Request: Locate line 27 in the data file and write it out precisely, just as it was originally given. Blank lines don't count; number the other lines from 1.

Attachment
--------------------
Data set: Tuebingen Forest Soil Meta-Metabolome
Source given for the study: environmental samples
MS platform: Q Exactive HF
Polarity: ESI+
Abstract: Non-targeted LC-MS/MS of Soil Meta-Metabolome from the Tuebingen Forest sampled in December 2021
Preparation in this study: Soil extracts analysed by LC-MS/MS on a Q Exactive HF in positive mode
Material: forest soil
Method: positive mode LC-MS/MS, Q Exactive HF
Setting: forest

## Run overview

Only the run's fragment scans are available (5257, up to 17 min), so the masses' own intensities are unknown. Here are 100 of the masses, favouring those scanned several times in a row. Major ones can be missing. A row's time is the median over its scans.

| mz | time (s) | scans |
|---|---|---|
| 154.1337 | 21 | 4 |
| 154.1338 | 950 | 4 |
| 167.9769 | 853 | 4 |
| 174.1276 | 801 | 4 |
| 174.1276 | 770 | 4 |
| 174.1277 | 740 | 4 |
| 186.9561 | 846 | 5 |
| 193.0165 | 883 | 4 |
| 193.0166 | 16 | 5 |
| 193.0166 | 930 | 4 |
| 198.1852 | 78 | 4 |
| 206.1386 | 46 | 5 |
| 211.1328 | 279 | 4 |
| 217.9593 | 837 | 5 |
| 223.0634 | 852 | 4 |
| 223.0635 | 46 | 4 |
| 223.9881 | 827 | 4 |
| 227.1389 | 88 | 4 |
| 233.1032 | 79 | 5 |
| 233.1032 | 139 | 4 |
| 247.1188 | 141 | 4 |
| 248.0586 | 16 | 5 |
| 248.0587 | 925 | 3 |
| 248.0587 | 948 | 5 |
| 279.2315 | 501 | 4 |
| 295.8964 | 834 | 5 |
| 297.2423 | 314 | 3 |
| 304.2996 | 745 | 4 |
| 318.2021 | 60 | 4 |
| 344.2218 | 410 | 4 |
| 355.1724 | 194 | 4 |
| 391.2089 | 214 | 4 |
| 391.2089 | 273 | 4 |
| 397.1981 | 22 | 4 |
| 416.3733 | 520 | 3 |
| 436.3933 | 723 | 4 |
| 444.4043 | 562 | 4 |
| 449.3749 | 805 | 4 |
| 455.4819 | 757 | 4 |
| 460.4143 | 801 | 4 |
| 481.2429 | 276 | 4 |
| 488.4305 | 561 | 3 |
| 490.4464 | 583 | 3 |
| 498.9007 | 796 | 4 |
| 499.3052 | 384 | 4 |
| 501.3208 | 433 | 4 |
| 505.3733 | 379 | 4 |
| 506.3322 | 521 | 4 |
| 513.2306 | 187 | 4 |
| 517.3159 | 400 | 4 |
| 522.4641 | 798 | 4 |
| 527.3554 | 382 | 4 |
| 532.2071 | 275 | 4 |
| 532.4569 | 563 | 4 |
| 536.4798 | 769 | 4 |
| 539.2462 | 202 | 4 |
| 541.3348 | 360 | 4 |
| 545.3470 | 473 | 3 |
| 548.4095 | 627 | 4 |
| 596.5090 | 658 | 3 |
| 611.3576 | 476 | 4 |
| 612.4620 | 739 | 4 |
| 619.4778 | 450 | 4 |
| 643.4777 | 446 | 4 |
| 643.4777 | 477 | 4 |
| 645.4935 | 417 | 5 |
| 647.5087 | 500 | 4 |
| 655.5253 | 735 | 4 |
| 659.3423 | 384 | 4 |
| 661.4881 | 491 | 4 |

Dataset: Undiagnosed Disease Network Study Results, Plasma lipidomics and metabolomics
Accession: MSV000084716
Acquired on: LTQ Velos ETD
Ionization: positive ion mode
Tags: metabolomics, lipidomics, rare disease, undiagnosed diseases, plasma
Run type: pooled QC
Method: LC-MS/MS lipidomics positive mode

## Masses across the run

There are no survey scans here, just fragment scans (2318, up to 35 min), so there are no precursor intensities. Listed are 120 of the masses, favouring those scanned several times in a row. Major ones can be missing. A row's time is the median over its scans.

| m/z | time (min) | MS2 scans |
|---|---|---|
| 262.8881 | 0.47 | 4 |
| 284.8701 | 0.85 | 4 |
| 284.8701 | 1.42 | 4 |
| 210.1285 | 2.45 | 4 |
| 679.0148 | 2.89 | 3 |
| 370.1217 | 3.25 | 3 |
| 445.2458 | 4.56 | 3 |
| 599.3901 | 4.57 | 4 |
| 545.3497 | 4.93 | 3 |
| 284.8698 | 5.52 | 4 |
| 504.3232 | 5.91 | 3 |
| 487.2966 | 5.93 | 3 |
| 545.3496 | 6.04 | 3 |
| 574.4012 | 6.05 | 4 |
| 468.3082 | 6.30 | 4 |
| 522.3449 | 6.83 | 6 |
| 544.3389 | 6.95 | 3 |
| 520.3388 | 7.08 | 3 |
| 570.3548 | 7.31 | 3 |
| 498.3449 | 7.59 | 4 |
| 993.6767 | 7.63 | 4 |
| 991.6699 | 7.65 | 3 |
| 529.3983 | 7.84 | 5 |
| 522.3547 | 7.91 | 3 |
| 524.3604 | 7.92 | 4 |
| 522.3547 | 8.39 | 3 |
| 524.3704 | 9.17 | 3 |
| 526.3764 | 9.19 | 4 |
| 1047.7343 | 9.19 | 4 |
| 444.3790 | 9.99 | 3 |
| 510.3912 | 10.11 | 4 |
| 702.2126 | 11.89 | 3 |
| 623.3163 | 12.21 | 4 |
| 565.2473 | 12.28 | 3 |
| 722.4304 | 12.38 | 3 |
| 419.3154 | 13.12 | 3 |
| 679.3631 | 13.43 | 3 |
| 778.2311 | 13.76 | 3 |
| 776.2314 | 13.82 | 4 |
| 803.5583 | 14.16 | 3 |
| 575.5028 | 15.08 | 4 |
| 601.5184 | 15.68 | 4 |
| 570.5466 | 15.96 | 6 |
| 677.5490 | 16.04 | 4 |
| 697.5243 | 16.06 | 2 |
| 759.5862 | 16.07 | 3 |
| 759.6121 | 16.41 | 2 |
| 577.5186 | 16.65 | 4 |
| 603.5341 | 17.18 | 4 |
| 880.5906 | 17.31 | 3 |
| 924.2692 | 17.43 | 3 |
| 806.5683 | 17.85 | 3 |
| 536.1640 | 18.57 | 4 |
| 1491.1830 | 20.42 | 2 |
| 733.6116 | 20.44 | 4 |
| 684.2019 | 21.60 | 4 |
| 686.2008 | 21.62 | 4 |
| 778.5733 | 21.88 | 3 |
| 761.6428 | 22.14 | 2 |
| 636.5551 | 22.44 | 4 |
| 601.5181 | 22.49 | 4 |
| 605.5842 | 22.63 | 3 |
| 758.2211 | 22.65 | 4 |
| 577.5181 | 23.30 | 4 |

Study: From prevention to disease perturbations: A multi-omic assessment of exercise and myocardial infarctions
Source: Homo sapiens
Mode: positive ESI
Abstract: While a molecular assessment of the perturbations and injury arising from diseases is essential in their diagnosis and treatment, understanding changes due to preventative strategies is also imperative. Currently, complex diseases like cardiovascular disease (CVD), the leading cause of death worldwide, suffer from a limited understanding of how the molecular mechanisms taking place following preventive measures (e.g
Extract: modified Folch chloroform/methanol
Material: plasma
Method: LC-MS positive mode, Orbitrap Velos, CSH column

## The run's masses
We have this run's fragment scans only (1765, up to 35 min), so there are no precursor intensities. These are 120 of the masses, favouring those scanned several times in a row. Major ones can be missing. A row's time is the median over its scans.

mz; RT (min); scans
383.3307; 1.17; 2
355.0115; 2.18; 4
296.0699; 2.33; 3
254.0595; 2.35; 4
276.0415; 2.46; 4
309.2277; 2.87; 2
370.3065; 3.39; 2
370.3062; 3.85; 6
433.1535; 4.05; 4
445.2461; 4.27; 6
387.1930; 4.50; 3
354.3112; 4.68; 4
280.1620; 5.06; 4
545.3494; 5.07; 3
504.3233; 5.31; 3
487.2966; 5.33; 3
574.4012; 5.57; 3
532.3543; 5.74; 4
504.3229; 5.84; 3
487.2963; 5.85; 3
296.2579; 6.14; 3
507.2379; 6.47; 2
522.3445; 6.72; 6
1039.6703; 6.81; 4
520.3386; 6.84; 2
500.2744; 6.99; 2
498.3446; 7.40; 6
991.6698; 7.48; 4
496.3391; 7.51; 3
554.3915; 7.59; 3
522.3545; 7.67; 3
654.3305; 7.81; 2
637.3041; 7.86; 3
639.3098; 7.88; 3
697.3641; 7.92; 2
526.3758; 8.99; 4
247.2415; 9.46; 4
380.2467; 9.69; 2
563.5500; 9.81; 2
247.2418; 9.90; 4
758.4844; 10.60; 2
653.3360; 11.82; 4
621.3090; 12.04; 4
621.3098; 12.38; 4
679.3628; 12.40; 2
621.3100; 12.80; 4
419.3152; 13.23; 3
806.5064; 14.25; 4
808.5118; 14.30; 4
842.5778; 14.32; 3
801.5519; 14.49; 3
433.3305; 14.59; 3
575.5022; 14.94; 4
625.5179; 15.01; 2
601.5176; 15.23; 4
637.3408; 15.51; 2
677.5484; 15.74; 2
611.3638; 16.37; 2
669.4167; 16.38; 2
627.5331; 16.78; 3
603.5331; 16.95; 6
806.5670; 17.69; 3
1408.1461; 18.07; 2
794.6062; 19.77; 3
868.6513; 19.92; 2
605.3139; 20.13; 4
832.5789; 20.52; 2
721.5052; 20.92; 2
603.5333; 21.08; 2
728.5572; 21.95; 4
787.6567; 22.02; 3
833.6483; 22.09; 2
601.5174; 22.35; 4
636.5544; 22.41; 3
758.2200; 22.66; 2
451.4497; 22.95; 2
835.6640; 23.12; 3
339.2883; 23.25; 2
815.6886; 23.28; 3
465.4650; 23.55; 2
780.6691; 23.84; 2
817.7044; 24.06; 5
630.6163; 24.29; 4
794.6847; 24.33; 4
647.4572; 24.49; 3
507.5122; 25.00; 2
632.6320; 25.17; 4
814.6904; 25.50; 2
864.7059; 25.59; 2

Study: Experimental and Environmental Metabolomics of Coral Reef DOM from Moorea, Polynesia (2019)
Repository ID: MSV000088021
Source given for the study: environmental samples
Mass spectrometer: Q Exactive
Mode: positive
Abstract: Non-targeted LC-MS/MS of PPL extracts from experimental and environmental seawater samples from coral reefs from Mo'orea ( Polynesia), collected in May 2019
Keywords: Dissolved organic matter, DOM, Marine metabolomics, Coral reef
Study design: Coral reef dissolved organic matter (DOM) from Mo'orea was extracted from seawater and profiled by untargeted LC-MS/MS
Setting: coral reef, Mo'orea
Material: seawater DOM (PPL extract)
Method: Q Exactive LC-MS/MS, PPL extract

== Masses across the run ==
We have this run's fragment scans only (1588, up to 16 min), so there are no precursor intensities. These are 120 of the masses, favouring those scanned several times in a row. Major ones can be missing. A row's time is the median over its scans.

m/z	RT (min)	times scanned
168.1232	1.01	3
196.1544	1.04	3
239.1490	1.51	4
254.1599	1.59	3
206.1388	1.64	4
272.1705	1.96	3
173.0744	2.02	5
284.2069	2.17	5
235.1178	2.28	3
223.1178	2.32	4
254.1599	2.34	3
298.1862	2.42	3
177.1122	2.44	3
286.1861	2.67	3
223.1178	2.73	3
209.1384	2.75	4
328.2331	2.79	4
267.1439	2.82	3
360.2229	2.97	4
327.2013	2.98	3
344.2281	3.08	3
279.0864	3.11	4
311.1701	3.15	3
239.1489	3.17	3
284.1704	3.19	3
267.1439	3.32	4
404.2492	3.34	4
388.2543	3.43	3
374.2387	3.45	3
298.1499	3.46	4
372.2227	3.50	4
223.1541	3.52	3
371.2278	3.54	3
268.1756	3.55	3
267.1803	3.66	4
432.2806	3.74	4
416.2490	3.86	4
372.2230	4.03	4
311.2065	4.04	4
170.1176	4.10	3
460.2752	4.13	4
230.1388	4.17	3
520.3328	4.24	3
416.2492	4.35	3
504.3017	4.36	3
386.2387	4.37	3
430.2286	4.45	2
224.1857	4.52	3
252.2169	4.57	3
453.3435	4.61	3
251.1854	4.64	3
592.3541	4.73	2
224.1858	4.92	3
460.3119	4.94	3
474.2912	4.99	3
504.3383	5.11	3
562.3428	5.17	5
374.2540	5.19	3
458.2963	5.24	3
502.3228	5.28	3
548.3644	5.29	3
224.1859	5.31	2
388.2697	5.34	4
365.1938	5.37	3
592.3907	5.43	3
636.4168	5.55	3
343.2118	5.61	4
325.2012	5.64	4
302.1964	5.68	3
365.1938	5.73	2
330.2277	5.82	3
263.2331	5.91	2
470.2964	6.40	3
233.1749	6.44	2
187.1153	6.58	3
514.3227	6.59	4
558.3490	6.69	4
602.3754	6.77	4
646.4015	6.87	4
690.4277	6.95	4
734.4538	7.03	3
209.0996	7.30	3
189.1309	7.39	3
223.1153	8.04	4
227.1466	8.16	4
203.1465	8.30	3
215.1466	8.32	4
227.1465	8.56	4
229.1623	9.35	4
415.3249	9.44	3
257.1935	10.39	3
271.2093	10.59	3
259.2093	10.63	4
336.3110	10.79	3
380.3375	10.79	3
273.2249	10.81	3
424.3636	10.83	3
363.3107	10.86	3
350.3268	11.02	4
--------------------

| 217.9593 | 837 | 5 |